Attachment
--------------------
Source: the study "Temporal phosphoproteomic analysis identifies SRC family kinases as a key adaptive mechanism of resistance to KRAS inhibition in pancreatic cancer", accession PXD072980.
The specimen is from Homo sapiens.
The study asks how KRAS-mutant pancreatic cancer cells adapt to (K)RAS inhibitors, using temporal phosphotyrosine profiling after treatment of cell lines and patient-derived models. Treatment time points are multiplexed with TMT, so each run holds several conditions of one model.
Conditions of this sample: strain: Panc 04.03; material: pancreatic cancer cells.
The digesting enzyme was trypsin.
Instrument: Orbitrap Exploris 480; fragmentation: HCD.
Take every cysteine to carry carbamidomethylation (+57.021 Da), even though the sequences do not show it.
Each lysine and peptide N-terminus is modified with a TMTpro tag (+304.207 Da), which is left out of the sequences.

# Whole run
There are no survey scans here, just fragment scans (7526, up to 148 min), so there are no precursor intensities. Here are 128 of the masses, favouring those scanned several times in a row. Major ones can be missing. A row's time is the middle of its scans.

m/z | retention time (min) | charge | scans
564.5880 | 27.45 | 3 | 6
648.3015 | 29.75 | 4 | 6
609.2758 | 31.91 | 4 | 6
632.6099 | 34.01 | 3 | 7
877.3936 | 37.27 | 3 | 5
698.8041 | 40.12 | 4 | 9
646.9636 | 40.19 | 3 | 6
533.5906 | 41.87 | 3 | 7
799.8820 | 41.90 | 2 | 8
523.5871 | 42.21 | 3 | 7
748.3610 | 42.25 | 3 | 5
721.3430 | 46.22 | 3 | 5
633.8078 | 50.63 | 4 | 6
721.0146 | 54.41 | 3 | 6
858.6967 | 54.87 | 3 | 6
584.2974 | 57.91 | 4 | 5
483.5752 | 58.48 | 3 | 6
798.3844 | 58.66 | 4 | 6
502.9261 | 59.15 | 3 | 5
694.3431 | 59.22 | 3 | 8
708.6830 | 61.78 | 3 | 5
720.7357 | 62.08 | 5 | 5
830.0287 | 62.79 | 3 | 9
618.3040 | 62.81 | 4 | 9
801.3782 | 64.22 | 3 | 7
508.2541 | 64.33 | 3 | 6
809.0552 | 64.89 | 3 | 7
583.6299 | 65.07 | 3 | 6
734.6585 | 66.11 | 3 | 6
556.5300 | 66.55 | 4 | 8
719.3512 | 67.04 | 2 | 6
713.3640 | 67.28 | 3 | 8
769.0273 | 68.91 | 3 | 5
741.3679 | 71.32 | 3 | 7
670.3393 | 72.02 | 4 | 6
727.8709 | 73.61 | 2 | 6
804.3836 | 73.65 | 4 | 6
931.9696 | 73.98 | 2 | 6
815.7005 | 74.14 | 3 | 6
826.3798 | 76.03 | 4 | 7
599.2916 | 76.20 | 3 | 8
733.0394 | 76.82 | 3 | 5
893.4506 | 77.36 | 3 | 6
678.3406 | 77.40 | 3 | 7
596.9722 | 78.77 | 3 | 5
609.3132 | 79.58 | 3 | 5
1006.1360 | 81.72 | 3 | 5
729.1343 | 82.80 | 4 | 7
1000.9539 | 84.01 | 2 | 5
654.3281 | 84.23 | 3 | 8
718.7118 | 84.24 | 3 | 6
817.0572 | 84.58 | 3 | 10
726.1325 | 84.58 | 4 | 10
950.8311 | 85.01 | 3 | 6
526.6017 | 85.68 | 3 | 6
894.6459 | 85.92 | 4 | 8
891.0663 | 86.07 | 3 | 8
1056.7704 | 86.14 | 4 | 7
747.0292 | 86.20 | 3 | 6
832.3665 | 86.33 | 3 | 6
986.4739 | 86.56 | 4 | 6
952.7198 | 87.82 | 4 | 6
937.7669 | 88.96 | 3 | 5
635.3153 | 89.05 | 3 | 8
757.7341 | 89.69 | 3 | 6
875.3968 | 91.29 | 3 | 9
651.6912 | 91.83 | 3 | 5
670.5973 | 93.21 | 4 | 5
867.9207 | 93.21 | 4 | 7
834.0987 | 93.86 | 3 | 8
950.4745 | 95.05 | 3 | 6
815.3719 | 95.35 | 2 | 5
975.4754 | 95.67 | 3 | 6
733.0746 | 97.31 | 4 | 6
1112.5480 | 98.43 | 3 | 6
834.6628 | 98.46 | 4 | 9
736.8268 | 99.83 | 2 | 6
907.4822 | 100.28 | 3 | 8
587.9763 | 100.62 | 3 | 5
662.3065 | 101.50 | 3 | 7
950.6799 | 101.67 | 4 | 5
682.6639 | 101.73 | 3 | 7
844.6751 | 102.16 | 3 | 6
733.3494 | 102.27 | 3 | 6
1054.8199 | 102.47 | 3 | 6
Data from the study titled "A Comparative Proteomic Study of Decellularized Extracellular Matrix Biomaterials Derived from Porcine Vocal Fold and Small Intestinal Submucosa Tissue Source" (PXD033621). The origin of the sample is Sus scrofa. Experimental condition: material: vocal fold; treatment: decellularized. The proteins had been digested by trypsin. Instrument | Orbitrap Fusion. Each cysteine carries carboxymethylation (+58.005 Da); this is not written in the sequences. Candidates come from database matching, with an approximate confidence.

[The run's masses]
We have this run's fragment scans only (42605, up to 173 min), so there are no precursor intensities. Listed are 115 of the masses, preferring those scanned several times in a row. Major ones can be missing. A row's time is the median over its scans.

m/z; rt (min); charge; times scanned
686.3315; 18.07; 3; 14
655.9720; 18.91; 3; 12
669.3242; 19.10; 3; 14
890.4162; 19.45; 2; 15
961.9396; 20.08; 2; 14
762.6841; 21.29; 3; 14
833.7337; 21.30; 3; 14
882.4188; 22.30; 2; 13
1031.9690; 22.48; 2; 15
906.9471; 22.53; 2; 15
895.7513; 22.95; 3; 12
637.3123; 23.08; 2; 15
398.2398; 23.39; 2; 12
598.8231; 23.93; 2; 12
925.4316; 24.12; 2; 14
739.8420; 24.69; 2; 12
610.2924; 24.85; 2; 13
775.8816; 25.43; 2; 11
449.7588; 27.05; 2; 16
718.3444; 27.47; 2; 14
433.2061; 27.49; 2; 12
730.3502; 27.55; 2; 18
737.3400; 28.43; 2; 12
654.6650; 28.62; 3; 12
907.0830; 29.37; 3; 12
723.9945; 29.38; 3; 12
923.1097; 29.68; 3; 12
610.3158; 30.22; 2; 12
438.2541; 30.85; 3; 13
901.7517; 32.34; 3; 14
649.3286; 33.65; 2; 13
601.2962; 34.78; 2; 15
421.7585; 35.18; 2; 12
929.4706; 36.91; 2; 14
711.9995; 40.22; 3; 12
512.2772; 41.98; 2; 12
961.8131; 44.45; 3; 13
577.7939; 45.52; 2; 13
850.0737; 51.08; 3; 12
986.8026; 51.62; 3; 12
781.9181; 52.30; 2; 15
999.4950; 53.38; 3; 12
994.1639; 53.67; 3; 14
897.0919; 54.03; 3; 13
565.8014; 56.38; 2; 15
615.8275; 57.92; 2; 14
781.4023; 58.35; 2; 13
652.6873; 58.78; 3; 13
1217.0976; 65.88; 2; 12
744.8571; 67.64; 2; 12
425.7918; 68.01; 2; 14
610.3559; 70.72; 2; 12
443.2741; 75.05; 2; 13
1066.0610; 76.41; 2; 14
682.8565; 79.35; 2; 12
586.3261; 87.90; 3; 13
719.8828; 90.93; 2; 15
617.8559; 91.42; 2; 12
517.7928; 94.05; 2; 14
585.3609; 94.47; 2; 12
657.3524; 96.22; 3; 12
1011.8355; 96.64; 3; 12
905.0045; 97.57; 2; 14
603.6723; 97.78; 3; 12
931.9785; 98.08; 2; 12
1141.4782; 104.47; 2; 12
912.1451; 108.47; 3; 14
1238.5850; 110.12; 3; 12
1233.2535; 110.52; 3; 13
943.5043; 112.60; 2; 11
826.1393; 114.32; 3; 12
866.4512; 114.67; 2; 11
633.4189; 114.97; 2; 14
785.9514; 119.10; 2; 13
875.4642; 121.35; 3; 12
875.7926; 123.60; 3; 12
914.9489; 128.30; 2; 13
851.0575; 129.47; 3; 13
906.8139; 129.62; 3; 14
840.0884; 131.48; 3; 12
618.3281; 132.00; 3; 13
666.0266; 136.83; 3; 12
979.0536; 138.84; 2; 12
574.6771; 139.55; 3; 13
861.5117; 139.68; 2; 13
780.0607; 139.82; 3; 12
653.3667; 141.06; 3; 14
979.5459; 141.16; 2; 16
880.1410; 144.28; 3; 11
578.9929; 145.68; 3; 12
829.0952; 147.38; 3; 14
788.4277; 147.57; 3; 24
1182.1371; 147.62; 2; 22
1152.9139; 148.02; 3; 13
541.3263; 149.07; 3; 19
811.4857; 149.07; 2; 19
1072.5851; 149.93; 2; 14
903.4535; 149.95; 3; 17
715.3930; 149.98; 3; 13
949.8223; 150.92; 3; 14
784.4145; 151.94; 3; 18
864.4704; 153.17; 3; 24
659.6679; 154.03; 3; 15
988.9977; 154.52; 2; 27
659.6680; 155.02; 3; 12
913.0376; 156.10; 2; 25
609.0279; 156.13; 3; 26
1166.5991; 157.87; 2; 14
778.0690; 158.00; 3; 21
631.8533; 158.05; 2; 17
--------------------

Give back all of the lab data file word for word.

Source: the study "Temporal phosphoproteomic analysis identifies SRC family kinases as a key adaptive mechanism of resistance to KRAS inhibition in pancreatic cancer", accession PXD072980.
The specimen is from Homo sapiens.
The study asks how KRAS-mutant pancreatic cancer cells adapt to (K)RAS inhibitors, using temporal phosphotyrosine profiling after treatment of cell lines and patient-derived models. Treatment time points are multiplexed with TMT, so each run holds several conditions of one model.
Conditions of this sample: strain: Panc 04.03; material: pancreatic cancer cells.
The digesting enzyme was trypsin.
Instrument: Orbitrap Exploris 480; fragmentation: HCD.
Take every cysteine to carry carbamidomethylation (+57.021 Da), even though the sequences do not show it.
Each lysine and peptide N-terminus is modified with a TMTpro tag (+304.207 Da), which is left out of the sequences.

# Whole run
There are no survey scans here, just fragment scans (7526, up to 148 min), so there are no precursor intensities. Here are 128 of the masses, favouring those scanned several times in a row. Major ones can be missing. A row's time is the middle of its scans.

m/z | retention time (min) | charge | scans
564.5880 | 27.45 | 3 | 6
648.3015 | 29.75 | 4 | 6
609.2758 | 31.91 | 4 | 6
632.6099 | 34.01 | 3 | 7
877.3936 | 37.27 | 3 | 5
698.8041 | 40.12 | 4 | 9
646.9636 | 40.19 | 3 | 6
533.5906 | 41.87 | 3 | 7
799.8820 | 41.90 | 2 | 8
523.5871 | 42.21 | 3 | 7
748.3610 | 42.25 | 3 | 5
721.3430 | 46.22 | 3 | 5
633.8078 | 50.63 | 4 | 6
721.0146 | 54.41 | 3 | 6
858.6967 | 54.87 | 3 | 6
584.2974 | 57.91 | 4 | 5
483.5752 | 58.48 | 3 | 6
798.3844 | 58.66 | 4 | 6
502.9261 | 59.15 | 3 | 5
694.3431 | 59.22 | 3 | 8
708.6830 | 61.78 | 3 | 5
720.7357 | 62.08 | 5 | 5
830.0287 | 62.79 | 3 | 9
618.3040 | 62.81 | 4 | 9
801.3782 | 64.22 | 3 | 7
508.2541 | 64.33 | 3 | 6
809.0552 | 64.89 | 3 | 7
583.6299 | 65.07 | 3 | 6
734.6585 | 66.11 | 3 | 6
556.5300 | 66.55 | 4 | 8
719.3512 | 67.04 | 2 | 6
713.3640 | 67.28 | 3 | 8
769.0273 | 68.91 | 3 | 5
741.3679 | 71.32 | 3 | 7
670.3393 | 72.02 | 4 | 6
727.8709 | 73.61 | 2 | 6
804.3836 | 73.65 | 4 | 6
931.9696 | 73.98 | 2 | 6
815.7005 | 74.14 | 3 | 6
826.3798 | 76.03 | 4 | 7
599.2916 | 76.20 | 3 | 8
733.0394 | 76.82 | 3 | 5
893.4506 | 77.36 | 3 | 6
678.3406 | 77.40 | 3 | 7
596.9722 | 78.77 | 3 | 5
609.3132 | 79.58 | 3 | 5
1006.1360 | 81.72 | 3 | 5
729.1343 | 82.80 | 4 | 7
1000.9539 | 84.01 | 2 | 5
654.3281 | 84.23 | 3 | 8
718.7118 | 84.24 | 3 | 6
817.0572 | 84.58 | 3 | 10
726.1325 | 84.58 | 4 | 10
950.8311 | 85.01 | 3 | 6
526.6017 | 85.68 | 3 | 6
894.6459 | 85.92 | 4 | 8
891.0663 | 86.07 | 3 | 8
1056.7704 | 86.14 | 4 | 7
747.0292 | 86.20 | 3 | 6
832.3665 | 86.33 | 3 | 6
986.4739 | 86.56 | 4 | 6
952.7198 | 87.82 | 4 | 6
937.7669 | 88.96 | 3 | 5
635.3153 | 89.05 | 3 | 8
757.7341 | 89.69 | 3 | 6
875.3968 | 91.29 | 3 | 9
651.6912 | 91.83 | 3 | 5
670.5973 | 93.21 | 4 | 5
867.9207 | 93.21 | 4 | 7
834.0987 | 93.86 | 3 | 8
950.4745 | 95.05 | 3 | 6
815.3719 | 95.35 | 2 | 5
975.4754 | 95.67 | 3 | 6
733.0746 | 97.31 | 4 | 6
1112.5480 | 98.43 | 3 | 6
834.6628 | 98.46 | 4 | 9
736.8268 | 99.83 | 2 | 6
907.4822 | 100.28 | 3 | 8
587.9763 | 100.62 | 3 | 5
662.3065 | 101.50 | 3 | 7
950.6799 | 101.67 | 4 | 5
682.6639 | 101.73 | 3 | 7
844.6751 | 102.16 | 3 | 6
733.3494 | 102.27 | 3 | 6
1054.8199 | 102.47 | 3 | 6
Data from the study titled "A Comparative Proteomic Study of Decellularized Extracellular Matrix Biomaterials Derived from Porcine Vocal Fold and Small Intestinal Submucosa Tissue Source" (PXD033621). The origin of the sample is Sus scrofa. Experimental condition: material: vocal fold; treatment: decellularized. The proteins had been digested by trypsin. Instrument | Orbitrap Fusion. Each cysteine carries carboxymethylation (+58.005 Da); this is not written in the sequences. Candidates come from database matching, with an approximate confidence.

[The run's masses]
We have this run's fragment scans only (42605, up to 173 min), so there are no precursor intensities. Listed are 115 of the masses, preferring those scanned several times in a row. Major ones can be missing. A row's time is the median over its scans.

m/z; rt (min); charge; times scanned
686.3315; 18.07; 3; 14
655.9720; 18.91; 3; 12
669.3242; 19.10; 3; 14
890.4162; 19.45; 2; 15
961.9396; 20.08; 2; 14
762.6841; 21.29; 3; 14
833.7337; 21.30; 3; 14
882.4188; 22.30; 2; 13
1031.9690; 22.48; 2; 15
906.9471; 22.53; 2; 15
895.7513; 22.95; 3; 12
637.3123; 23.08; 2; 15
398.2398; 23.39; 2; 12
598.8231; 23.93; 2; 12
925.4316; 24.12; 2; 14
739.8420; 24.69; 2; 12
610.2924; 24.85; 2; 13
775.8816; 25.43; 2; 11
449.7588; 27.05; 2; 16
718.3444; 27.47; 2; 14
433.2061; 27.49; 2; 12
730.3502; 27.55; 2; 18
737.3400; 28.43; 2; 12
654.6650; 28.62; 3; 12
907.0830; 29.37; 3; 12
723.9945; 29.38; 3; 12
923.1097; 29.68; 3; 12
610.3158; 30.22; 2; 12
438.2541; 30.85; 3; 13
901.7517; 32.34; 3; 14
649.3286; 33.65; 2; 13
601.2962; 34.78; 2; 15
421.7585; 35.18; 2; 12
929.4706; 36.91; 2; 14
711.9995; 40.22; 3; 12
512.2772; 41.98; 2; 12
961.8131; 44.45; 3; 13
577.7939; 45.52; 2; 13
850.0737; 51.08; 3; 12
986.8026; 51.62; 3; 12
781.9181; 52.30; 2; 15
999.4950; 53.38; 3; 12
994.1639; 53.67; 3; 14
897.0919; 54.03; 3; 13
565.8014; 56.38; 2; 15
615.8275; 57.92; 2; 14
781.4023; 58.35; 2; 13
652.6873; 58.78; 3; 13
1217.0976; 65.88; 2; 12
744.8571; 67.64; 2; 12
425.7918; 68.01; 2; 14
610.3559; 70.72; 2; 12
443.2741; 75.05; 2; 13
1066.0610; 76.41; 2; 14
682.8565; 79.35; 2; 12
586.3261; 87.90; 3; 13
719.8828; 90.93; 2; 15
617.8559; 91.42; 2; 12
517.7928; 94.05; 2; 14
585.3609; 94.47; 2; 12
657.3524; 96.22; 3; 12
1011.8355; 96.64; 3; 12
905.0045; 97.57; 2; 14
603.6723; 97.78; 3; 12
931.9785; 98.08; 2; 12
1141.4782; 104.47; 2; 12
912.1451; 108.47; 3; 14
1238.5850; 110.12; 3; 12
1233.2535; 110.52; 3; 13
943.5043; 112.60; 2; 11
826.1393; 114.32; 3; 12
866.4512; 114.67; 2; 11
633.4189; 114.97; 2; 14
785.9514; 119.10; 2; 13
875.4642; 121.35; 3; 12
875.7926; 123.60; 3; 12
914.9489; 128.30; 2; 13
851.0575; 129.47; 3; 13
906.8139; 129.62; 3; 14
840.0884; 131.48; 3; 12
618.3281; 132.00; 3; 13
666.0266; 136.83; 3; 12
979.0536; 138.84; 2; 12
574.6771; 139.55; 3; 13
861.5117; 139.68; 2; 13
780.0607; 139.82; 3; 12
653.3667; 141.06; 3; 14
979.5459; 141.16; 2; 16
880.1410; 144.28; 3; 11
578.9929; 145.68; 3; 12
829.0952; 147.38; 3; 14
788.4277; 147.57; 3; 24
1182.1371; 147.62; 2; 22
1152.9139; 148.02; 3; 13
541.3263; 149.07; 3; 19
811.4857; 149.07; 2; 19
1072.5851; 149.93; 2; 14
903.4535; 149.95; 3; 17
715.3930; 149.98; 3; 13
949.8223; 150.92; 3; 14
784.4145; 151.94; 3; 18
864.4704; 153.17; 3; 24
659.6679; 154.03; 3; 15
988.9977; 154.52; 2; 27
659.6680; 155.02; 3; 12
913.0376; 156.10; 2; 25
609.0279; 156.13; 3; 26
1166.5991; 157.87; 2; 14
778.0690; 158.00; 3; 21
631.8533; 158.05; 2; 17